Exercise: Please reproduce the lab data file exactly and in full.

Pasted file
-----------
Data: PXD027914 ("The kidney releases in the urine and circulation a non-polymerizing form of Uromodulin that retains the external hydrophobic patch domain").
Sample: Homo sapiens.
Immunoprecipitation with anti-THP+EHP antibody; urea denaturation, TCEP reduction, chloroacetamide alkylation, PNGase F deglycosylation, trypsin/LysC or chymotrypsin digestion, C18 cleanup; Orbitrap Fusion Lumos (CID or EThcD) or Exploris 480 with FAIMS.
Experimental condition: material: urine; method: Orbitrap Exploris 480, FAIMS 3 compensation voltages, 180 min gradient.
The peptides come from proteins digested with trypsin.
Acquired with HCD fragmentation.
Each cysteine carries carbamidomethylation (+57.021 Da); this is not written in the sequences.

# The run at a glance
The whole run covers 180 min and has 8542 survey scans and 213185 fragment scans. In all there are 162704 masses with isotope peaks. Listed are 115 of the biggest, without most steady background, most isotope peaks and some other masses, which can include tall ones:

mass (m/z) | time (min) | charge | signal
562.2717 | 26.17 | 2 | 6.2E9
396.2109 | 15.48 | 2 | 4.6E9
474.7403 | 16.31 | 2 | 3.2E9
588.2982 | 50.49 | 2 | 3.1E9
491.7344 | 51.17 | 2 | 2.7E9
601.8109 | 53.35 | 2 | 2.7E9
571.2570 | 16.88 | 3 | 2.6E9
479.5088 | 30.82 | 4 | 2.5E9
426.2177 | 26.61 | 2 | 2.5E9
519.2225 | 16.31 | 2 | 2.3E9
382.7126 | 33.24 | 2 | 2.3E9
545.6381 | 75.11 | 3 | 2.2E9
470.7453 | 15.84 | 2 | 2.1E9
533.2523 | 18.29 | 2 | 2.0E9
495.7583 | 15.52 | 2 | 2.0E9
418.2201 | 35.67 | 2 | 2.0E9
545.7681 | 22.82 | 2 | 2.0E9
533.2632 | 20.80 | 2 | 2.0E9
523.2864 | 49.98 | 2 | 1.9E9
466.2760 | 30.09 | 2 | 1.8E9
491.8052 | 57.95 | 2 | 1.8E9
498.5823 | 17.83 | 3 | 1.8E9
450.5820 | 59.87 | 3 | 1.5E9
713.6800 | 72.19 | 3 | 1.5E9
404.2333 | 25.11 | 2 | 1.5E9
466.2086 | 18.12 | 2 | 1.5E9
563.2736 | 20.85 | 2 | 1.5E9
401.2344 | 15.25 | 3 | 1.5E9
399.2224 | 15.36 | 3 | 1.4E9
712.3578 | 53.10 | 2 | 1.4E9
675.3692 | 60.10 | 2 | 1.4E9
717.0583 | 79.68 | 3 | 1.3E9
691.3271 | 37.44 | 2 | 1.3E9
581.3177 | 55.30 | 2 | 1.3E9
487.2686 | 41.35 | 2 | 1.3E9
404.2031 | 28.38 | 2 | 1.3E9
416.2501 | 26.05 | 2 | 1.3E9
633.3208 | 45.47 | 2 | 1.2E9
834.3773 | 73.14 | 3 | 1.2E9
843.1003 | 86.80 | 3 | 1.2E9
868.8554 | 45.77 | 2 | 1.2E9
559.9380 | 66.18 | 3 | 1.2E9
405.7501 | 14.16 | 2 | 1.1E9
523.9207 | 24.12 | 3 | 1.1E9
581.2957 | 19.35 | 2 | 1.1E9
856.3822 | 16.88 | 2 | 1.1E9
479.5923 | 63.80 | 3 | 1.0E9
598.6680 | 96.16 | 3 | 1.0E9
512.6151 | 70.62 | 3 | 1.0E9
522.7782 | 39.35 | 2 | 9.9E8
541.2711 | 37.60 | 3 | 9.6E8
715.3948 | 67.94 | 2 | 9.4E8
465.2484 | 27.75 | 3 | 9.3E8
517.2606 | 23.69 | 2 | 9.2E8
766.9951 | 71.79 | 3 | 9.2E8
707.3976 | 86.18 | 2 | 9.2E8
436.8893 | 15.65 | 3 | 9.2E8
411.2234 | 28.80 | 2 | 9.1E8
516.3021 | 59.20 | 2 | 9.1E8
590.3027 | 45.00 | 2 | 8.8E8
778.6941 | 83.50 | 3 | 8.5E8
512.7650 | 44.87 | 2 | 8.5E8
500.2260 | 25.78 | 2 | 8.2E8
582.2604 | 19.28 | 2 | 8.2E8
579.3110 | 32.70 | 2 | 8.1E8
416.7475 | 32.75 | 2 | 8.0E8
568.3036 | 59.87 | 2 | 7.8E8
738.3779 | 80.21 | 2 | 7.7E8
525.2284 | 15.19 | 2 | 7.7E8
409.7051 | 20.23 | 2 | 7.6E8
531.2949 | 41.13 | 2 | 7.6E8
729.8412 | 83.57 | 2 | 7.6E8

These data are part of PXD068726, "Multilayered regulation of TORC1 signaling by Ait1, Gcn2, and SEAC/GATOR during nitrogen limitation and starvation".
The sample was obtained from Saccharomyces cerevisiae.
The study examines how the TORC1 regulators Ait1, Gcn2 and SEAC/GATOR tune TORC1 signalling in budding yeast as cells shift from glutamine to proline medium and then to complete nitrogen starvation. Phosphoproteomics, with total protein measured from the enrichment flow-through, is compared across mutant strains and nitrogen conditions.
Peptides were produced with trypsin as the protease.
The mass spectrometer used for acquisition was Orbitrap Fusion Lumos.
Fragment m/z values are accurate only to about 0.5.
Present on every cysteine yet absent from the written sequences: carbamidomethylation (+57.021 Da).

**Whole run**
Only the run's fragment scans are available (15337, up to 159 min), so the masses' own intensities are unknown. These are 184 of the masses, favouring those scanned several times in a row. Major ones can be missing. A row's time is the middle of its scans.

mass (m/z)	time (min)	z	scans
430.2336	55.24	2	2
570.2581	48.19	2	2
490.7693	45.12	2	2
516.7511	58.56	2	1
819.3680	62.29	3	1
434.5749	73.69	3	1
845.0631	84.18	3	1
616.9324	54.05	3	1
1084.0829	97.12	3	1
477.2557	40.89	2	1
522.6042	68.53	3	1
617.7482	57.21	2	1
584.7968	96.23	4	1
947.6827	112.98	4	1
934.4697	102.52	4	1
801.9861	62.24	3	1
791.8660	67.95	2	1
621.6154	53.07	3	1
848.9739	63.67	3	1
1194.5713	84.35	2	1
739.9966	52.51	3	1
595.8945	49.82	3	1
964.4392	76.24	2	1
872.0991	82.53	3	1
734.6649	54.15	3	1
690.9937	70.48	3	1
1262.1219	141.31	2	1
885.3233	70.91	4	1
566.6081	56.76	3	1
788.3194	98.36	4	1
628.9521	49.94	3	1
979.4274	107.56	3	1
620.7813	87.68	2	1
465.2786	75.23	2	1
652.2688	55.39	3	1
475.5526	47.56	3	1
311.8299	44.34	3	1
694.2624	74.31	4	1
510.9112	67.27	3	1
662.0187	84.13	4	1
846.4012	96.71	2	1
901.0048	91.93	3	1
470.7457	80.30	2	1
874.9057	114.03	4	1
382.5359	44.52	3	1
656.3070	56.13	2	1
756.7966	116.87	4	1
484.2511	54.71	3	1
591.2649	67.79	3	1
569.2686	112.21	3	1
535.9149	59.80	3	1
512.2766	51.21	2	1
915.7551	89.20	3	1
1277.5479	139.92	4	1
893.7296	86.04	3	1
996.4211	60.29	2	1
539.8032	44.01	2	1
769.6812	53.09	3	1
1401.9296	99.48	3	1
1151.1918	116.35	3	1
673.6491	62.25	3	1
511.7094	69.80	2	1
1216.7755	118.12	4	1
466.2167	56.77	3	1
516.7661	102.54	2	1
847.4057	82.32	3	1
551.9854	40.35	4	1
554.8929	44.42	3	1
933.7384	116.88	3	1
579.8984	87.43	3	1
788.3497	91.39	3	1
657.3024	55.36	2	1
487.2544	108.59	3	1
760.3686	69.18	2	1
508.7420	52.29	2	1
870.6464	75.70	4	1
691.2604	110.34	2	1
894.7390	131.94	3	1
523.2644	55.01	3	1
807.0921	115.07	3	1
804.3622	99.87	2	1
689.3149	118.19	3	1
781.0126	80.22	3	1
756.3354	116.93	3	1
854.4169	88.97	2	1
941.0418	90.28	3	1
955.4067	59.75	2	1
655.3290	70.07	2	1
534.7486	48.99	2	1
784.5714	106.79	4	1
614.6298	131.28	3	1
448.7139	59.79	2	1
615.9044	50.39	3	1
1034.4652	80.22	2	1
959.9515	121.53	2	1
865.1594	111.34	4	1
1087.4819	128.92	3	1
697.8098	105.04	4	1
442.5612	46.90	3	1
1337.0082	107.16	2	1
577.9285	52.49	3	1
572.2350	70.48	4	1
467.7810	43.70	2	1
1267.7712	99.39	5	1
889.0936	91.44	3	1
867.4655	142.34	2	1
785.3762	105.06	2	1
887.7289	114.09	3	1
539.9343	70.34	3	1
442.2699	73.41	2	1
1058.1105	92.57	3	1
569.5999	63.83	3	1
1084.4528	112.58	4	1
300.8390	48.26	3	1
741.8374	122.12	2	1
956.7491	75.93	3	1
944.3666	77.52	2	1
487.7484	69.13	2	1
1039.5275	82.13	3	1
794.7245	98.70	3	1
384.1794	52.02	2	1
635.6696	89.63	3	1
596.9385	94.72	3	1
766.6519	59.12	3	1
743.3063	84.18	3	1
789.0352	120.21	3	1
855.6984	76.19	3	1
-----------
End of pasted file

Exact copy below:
Data: PXD027914 ("The kidney releases in the urine and circulation a non-polymerizing form of Uromodulin that retains the external hydrophobic patch domain").
Sample: Homo sapiens.
Immunoprecipitation with anti-THP+EHP antibody; urea denaturation, TCEP reduction, chloroacetamide alkylation, PNGase F deglycosylation, trypsin/LysC or chymotrypsin digestion, C18 cleanup; Orbitrap Fusion Lumos (CID or EThcD) or Exploris 480 with FAIMS.
Experimental condition: material: urine; method: Orbitrap Exploris 480, FAIMS 3 compensation voltages, 180 min gradient.
The peptides come from proteins digested with trypsin.
Acquired with HCD fragmentation.
Each cysteine carries carbamidomethylation (+57.021 Da); this is not written in the sequences.

# The run at a glance
The whole run covers 180 min and has 8542 survey scans and 213185 fragment scans. In all there are 162704 masses with isotope peaks. Listed are 115 of the biggest, without most steady background, most isotope peaks and some other masses, which can include tall ones:

mass (m/z) | time (min) | charge | signal
562.2717 | 26.17 | 2 | 6.2E9
396.2109 | 15.48 | 2 | 4.6E9
474.7403 | 16.31 | 2 | 3.2E9
588.2982 | 50.49 | 2 | 3.1E9
491.7344 | 51.17 | 2 | 2.7E9
601.8109 | 53.35 | 2 | 2.7E9
571.2570 | 16.88 | 3 | 2.6E9
479.5088 | 30.82 | 4 | 2.5E9
426.2177 | 26.61 | 2 | 2.5E9
519.2225 | 16.31 | 2 | 2.3E9
382.7126 | 33.24 | 2 | 2.3E9
545.6381 | 75.11 | 3 | 2.2E9
470.7453 | 15.84 | 2 | 2.1E9
533.2523 | 18.29 | 2 | 2.0E9
495.7583 | 15.52 | 2 | 2.0E9
418.2201 | 35.67 | 2 | 2.0E9
545.7681 | 22.82 | 2 | 2.0E9
533.2632 | 20.80 | 2 | 2.0E9
523.2864 | 49.98 | 2 | 1.9E9
466.2760 | 30.09 | 2 | 1.8E9
491.8052 | 57.95 | 2 | 1.8E9
498.5823 | 17.83 | 3 | 1.8E9
450.5820 | 59.87 | 3 | 1.5E9
713.6800 | 72.19 | 3 | 1.5E9
404.2333 | 25.11 | 2 | 1.5E9
466.2086 | 18.12 | 2 | 1.5E9
563.2736 | 20.85 | 2 | 1.5E9
401.2344 | 15.25 | 3 | 1.5E9
399.2224 | 15.36 | 3 | 1.4E9
712.3578 | 53.10 | 2 | 1.4E9
675.3692 | 60.10 | 2 | 1.4E9
717.0583 | 79.68 | 3 | 1.3E9
691.3271 | 37.44 | 2 | 1.3E9
581.3177 | 55.30 | 2 | 1.3E9
487.2686 | 41.35 | 2 | 1.3E9
404.2031 | 28.38 | 2 | 1.3E9
416.2501 | 26.05 | 2 | 1.3E9
633.3208 | 45.47 | 2 | 1.2E9
834.3773 | 73.14 | 3 | 1.2E9
843.1003 | 86.80 | 3 | 1.2E9
868.8554 | 45.77 | 2 | 1.2E9
559.9380 | 66.18 | 3 | 1.2E9
405.7501 | 14.16 | 2 | 1.1E9
523.9207 | 24.12 | 3 | 1.1E9
581.2957 | 19.35 | 2 | 1.1E9
856.3822 | 16.88 | 2 | 1.1E9
479.5923 | 63.80 | 3 | 1.0E9
598.6680 | 96.16 | 3 | 1.0E9
512.6151 | 70.62 | 3 | 1.0E9
522.7782 | 39.35 | 2 | 9.9E8
541.2711 | 37.60 | 3 | 9.6E8
715.3948 | 67.94 | 2 | 9.4E8
465.2484 | 27.75 | 3 | 9.3E8
517.2606 | 23.69 | 2 | 9.2E8
766.9951 | 71.79 | 3 | 9.2E8
707.3976 | 86.18 | 2 | 9.2E8
436.8893 | 15.65 | 3 | 9.2E8
411.2234 | 28.80 | 2 | 9.1E8
516.3021 | 59.20 | 2 | 9.1E8
590.3027 | 45.00 | 2 | 8.8E8
778.6941 | 83.50 | 3 | 8.5E8
512.7650 | 44.87 | 2 | 8.5E8
500.2260 | 25.78 | 2 | 8.2E8
582.2604 | 19.28 | 2 | 8.2E8
579.3110 | 32.70 | 2 | 8.1E8
416.7475 | 32.75 | 2 | 8.0E8
568.3036 | 59.87 | 2 | 7.8E8
738.3779 | 80.21 | 2 | 7.7E8
525.2284 | 15.19 | 2 | 7.7E8
409.7051 | 20.23 | 2 | 7.6E8
531.2949 | 41.13 | 2 | 7.6E8
729.8412 | 83.57 | 2 | 7.6E8

These data are part of PXD068726, "Multilayered regulation of TORC1 signaling by Ait1, Gcn2, and SEAC/GATOR during nitrogen limitation and starvation".
The sample was obtained from Saccharomyces cerevisiae.
The study examines how the TORC1 regulators Ait1, Gcn2 and SEAC/GATOR tune TORC1 signalling in budding yeast as cells shift from glutamine to proline medium and then to complete nitrogen starvation. Phosphoproteomics, with total protein measured from the enrichment flow-through, is compared across mutant strains and nitrogen conditions.
Peptides were produced with trypsin as the protease.
The mass spectrometer used for acquisition was Orbitrap Fusion Lumos.
Fragment m/z values are accurate only to about 0.5.
Present on every cysteine yet absent from the written sequences: carbamidomethylation (+57.021 Da).

**Whole run**
Only the run's fragment scans are available (15337, up to 159 min), so the masses' own intensities are unknown. These are 184 of the masses, favouring those scanned several times in a row. Major ones can be missing. A row's time is the middle of its scans.

mass (m/z)	time (min)	z	scans
430.2336	55.24	2	2
570.2581	48.19	2	2
490.7693	45.12	2	2
516.7511	58.56	2	1
819.3680	62.29	3	1
434.5749	73.69	3	1
845.0631	84.18	3	1
616.9324	54.05	3	1
1084.0829	97.12	3	1
477.2557	40.89	2	1
522.6042	68.53	3	1
617.7482	57.21	2	1
584.7968	96.23	4	1
947.6827	112.98	4	1
934.4697	102.52	4	1
801.9861	62.24	3	1
791.8660	67.95	2	1
621.6154	53.07	3	1
848.9739	63.67	3	1
1194.5713	84.35	2	1
739.9966	52.51	3	1
595.8945	49.82	3	1
964.4392	76.24	2	1
872.0991	82.53	3	1
734.6649	54.15	3	1
690.9937	70.48	3	1
1262.1219	141.31	2	1
885.3233	70.91	4	1
566.6081	56.76	3	1
788.3194	98.36	4	1
628.9521	49.94	3	1
979.4274	107.56	3	1
620.7813	87.68	2	1
465.2786	75.23	2	1
652.2688	55.39	3	1
475.5526	47.56	3	1
311.8299	44.34	3	1
694.2624	74.31	4	1
510.9112	67.27	3	1
662.0187	84.13	4	1
846.4012	96.71	2	1
901.0048	91.93	3	1
470.7457	80.30	2	1
874.9057	114.03	4	1
382.5359	44.52	3	1
656.3070	56.13	2	1
756.7966	116.87	4	1
484.2511	54.71	3	1
591.2649	67.79	3	1
569.2686	112.21	3	1
535.9149	59.80	3	1
512.2766	51.21	2	1
915.7551	89.20	3	1
1277.5479	139.92	4	1
893.7296	86.04	3	1
996.4211	60.29	2	1
539.8032	44.01	2	1
769.6812	53.09	3	1
1401.9296	99.48	3	1
1151.1918	116.35	3	1
673.6491	62.25	3	1
511.7094	69.80	2	1
1216.7755	118.12	4	1
466.2167	56.77	3	1
516.7661	102.54	2	1
847.4057	82.32	3	1
551.9854	40.35	4	1
554.8929	44.42	3	1
933.7384	116.88	3	1
579.8984	87.43	3	1
788.3497	91.39	3	1
657.3024	55.36	2	1
487.2544	108.59	3	1
760.3686	69.18	2	1
508.7420	52.29	2	1
870.6464	75.70	4	1
691.2604	110.34	2	1
894.7390	131.94	3	1
523.2644	55.01	3	1
807.0921	115.07	3	1
804.3622	99.87	2	1
689.3149	118.19	3	1
781.0126	80.22	3	1
756.3354	116.93	3	1
854.4169	88.97	2	1
941.0418	90.28	3	1
955.4067	59.75	2	1
655.3290	70.07	2	1
534.7486	48.99	2	1
784.5714	106.79	4	1
614.6298	131.28	3	1
448.7139	59.79	2	1
615.9044	50.39	3	1
1034.4652	80.22	2	1
959.9515	121.53	2	1
865.1594	111.34	4	1
1087.4819	128.92	3	1
697.8098	105.04	4	1
442.5612	46.90	3	1
1337.0082	107.16	2	1
577.9285	52.49	3	1
572.2350	70.48	4	1
467.7810	43.70	2	1
1267.7712	99.39	5	1
889.0936	91.44	3	1
867.4655	142.34	2	1
785.3762	105.06	2	1
887.7289	114.09	3	1
539.9343	70.34	3	1
442.2699	73.41	2	1
1058.1105	92.57	3	1
569.5999	63.83	3	1
1084.4528	112.58	4	1
300.8390	48.26	3	1
741.8374	122.12	2	1
956.7491	75.93	3	1
944.3666	77.52	2	1
487.7484	69.13	2	1
1039.5275	82.13	3	1
794.7245	98.70	3	1
384.1794	52.02	2	1
635.6696	89.63	3	1
596.9385	94.72	3	1
766.6519	59.12	3	1
743.3063	84.18	3	1
789.0352	120.21	3	1
855.6984	76.19	3	1